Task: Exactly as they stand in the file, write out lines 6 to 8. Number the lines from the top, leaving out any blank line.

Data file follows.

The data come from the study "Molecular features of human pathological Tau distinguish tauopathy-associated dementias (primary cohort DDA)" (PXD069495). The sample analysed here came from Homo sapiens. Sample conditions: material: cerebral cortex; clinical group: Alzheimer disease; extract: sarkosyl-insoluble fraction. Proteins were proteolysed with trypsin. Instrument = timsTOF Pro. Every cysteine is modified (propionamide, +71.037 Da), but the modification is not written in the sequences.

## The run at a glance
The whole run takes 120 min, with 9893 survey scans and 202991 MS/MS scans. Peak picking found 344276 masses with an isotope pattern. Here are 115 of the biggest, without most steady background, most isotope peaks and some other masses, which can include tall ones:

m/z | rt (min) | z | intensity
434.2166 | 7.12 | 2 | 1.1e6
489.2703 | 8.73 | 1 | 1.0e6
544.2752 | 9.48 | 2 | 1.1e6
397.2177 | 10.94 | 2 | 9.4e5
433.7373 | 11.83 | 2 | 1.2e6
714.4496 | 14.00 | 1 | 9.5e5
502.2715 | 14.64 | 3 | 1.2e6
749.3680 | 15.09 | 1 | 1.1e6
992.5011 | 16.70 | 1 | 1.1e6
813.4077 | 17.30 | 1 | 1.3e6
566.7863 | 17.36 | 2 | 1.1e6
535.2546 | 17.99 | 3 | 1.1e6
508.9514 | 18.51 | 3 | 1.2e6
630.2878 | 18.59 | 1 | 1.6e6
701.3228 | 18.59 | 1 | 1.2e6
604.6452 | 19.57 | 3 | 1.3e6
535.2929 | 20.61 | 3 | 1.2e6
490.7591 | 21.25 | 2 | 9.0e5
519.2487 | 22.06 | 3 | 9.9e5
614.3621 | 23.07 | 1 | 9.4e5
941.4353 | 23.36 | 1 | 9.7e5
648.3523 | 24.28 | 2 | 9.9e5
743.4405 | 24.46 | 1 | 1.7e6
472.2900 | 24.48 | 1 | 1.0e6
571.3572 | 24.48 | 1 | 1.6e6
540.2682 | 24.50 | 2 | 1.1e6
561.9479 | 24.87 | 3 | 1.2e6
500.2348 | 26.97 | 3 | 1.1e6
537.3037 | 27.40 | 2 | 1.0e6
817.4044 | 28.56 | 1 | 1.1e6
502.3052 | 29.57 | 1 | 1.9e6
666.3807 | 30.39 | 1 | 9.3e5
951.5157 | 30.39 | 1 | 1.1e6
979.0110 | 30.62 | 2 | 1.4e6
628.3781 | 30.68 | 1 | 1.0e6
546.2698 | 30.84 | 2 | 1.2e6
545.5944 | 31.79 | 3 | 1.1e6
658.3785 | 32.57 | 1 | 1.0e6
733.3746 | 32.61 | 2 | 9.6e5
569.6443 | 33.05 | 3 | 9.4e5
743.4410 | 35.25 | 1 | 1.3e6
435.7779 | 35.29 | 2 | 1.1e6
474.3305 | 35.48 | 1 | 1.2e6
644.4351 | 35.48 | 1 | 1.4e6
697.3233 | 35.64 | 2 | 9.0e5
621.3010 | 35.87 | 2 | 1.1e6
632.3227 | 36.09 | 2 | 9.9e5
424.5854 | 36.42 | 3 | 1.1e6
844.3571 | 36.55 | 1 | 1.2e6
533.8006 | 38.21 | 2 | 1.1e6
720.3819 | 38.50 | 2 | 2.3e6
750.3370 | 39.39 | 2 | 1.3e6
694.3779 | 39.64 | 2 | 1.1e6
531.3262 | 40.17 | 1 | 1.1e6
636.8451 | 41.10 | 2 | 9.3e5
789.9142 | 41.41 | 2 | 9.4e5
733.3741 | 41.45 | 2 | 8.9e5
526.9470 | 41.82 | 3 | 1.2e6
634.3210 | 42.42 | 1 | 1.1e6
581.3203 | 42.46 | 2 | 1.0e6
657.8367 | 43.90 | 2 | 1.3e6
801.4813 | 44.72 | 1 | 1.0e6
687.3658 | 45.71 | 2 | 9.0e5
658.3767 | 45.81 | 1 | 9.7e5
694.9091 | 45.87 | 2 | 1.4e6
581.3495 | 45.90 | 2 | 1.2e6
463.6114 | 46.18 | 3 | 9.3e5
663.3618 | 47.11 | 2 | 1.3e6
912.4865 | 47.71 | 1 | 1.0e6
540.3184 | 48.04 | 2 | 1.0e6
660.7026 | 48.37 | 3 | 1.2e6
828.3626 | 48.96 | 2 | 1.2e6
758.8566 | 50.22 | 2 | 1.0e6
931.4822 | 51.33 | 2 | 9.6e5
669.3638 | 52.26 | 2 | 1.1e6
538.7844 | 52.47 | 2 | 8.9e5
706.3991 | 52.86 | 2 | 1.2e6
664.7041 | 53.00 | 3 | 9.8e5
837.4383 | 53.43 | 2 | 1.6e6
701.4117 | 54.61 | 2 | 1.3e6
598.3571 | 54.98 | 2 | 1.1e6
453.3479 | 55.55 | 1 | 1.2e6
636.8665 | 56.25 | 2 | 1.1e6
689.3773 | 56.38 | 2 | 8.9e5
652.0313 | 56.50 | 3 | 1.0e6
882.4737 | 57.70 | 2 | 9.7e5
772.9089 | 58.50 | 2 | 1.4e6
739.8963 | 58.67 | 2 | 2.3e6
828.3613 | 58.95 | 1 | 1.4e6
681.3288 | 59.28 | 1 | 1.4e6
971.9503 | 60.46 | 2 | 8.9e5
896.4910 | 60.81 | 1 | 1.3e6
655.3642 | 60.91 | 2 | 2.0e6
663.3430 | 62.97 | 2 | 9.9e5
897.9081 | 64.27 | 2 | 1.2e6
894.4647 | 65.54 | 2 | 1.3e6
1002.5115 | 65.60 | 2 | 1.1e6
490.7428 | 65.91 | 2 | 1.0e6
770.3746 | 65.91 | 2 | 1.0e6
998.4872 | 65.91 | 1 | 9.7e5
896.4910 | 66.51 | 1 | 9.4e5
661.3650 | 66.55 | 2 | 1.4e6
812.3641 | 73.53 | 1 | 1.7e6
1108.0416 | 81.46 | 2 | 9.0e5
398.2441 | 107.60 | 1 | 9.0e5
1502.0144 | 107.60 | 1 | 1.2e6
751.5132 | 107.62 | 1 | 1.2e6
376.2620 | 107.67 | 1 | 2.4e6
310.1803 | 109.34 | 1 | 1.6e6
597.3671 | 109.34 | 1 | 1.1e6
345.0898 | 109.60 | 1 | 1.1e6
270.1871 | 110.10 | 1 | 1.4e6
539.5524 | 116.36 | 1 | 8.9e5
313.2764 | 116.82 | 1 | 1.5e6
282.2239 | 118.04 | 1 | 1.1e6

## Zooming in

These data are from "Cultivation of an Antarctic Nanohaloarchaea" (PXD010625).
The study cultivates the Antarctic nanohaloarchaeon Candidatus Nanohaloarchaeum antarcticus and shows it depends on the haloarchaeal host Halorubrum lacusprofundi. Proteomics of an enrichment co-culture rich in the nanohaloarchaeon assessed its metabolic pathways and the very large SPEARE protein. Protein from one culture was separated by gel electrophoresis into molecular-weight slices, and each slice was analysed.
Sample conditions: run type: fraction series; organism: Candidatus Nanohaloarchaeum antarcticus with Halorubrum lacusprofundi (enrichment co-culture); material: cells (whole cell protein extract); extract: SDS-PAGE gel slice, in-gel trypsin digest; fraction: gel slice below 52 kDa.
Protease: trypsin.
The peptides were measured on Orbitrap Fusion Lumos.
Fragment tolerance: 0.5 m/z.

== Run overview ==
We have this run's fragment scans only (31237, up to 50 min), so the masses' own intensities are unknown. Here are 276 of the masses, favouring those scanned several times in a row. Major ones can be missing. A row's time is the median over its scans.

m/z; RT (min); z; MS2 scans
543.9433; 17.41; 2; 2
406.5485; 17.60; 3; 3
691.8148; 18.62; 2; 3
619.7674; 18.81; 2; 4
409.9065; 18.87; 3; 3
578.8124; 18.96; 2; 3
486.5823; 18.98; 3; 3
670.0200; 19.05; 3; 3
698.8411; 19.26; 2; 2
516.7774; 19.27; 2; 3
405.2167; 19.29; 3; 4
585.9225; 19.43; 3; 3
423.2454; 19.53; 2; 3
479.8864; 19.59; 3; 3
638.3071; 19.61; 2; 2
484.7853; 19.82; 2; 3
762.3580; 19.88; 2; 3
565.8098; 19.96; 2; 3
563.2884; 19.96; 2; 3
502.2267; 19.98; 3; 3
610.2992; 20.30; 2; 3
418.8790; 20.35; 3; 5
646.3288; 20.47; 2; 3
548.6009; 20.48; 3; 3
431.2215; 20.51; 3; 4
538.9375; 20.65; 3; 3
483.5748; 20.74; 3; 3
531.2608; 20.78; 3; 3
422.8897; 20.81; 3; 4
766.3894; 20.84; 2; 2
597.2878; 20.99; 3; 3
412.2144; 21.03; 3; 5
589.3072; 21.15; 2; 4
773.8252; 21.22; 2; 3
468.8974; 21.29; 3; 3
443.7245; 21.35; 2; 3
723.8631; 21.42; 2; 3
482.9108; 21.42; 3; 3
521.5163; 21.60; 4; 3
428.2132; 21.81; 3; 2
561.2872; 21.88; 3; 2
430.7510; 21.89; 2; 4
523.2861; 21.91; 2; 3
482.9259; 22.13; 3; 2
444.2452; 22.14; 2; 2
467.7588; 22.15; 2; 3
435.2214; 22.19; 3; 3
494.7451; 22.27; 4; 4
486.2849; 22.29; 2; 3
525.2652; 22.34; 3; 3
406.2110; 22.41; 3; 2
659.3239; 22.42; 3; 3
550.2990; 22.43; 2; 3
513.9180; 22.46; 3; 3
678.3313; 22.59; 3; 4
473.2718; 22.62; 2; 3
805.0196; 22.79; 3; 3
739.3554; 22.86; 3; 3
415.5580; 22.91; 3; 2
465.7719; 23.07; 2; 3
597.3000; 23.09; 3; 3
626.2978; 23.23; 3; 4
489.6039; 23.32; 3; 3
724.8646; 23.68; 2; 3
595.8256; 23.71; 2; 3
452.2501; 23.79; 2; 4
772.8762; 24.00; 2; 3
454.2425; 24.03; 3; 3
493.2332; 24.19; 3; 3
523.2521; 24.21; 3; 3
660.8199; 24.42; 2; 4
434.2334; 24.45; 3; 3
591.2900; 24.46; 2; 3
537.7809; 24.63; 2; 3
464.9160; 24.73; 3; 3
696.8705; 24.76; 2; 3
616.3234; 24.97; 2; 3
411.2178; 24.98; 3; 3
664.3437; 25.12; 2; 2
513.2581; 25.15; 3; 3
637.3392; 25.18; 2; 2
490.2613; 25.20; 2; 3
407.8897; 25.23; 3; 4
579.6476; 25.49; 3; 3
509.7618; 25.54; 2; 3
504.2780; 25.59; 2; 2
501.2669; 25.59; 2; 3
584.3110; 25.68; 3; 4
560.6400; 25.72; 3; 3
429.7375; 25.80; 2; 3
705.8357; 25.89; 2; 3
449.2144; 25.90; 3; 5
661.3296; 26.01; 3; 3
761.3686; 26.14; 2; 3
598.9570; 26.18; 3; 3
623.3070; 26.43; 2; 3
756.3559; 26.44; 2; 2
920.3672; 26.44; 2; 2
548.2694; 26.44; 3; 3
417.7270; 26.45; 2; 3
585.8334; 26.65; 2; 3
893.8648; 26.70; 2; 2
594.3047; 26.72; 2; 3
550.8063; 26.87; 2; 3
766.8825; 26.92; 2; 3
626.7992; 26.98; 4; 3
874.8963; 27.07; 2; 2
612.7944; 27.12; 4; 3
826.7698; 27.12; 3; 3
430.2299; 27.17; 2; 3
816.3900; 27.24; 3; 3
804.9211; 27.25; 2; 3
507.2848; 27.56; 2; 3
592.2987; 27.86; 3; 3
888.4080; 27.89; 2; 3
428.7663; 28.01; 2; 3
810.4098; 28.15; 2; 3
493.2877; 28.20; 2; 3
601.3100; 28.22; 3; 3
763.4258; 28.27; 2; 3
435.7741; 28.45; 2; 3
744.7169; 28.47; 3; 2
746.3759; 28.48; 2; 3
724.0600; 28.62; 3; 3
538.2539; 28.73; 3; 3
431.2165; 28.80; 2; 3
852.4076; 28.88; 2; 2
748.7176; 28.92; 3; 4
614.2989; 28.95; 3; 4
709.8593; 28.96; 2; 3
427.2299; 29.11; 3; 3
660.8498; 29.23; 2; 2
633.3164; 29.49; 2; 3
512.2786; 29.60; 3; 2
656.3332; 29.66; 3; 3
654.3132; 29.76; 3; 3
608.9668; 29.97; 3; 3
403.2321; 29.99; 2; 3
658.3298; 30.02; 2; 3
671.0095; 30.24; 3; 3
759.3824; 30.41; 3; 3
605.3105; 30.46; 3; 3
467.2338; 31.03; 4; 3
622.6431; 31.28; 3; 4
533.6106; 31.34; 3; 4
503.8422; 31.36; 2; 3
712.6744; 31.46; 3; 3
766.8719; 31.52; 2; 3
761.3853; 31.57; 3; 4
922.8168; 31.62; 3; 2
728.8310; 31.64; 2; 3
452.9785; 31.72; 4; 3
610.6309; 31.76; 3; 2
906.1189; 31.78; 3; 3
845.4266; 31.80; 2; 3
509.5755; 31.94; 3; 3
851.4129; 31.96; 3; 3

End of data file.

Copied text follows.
489.2703 | 8.73 | 1 | 1.0e6
544.2752 | 9.48 | 2 | 1.1e6
397.2177 | 10.94 | 2 | 9.4e5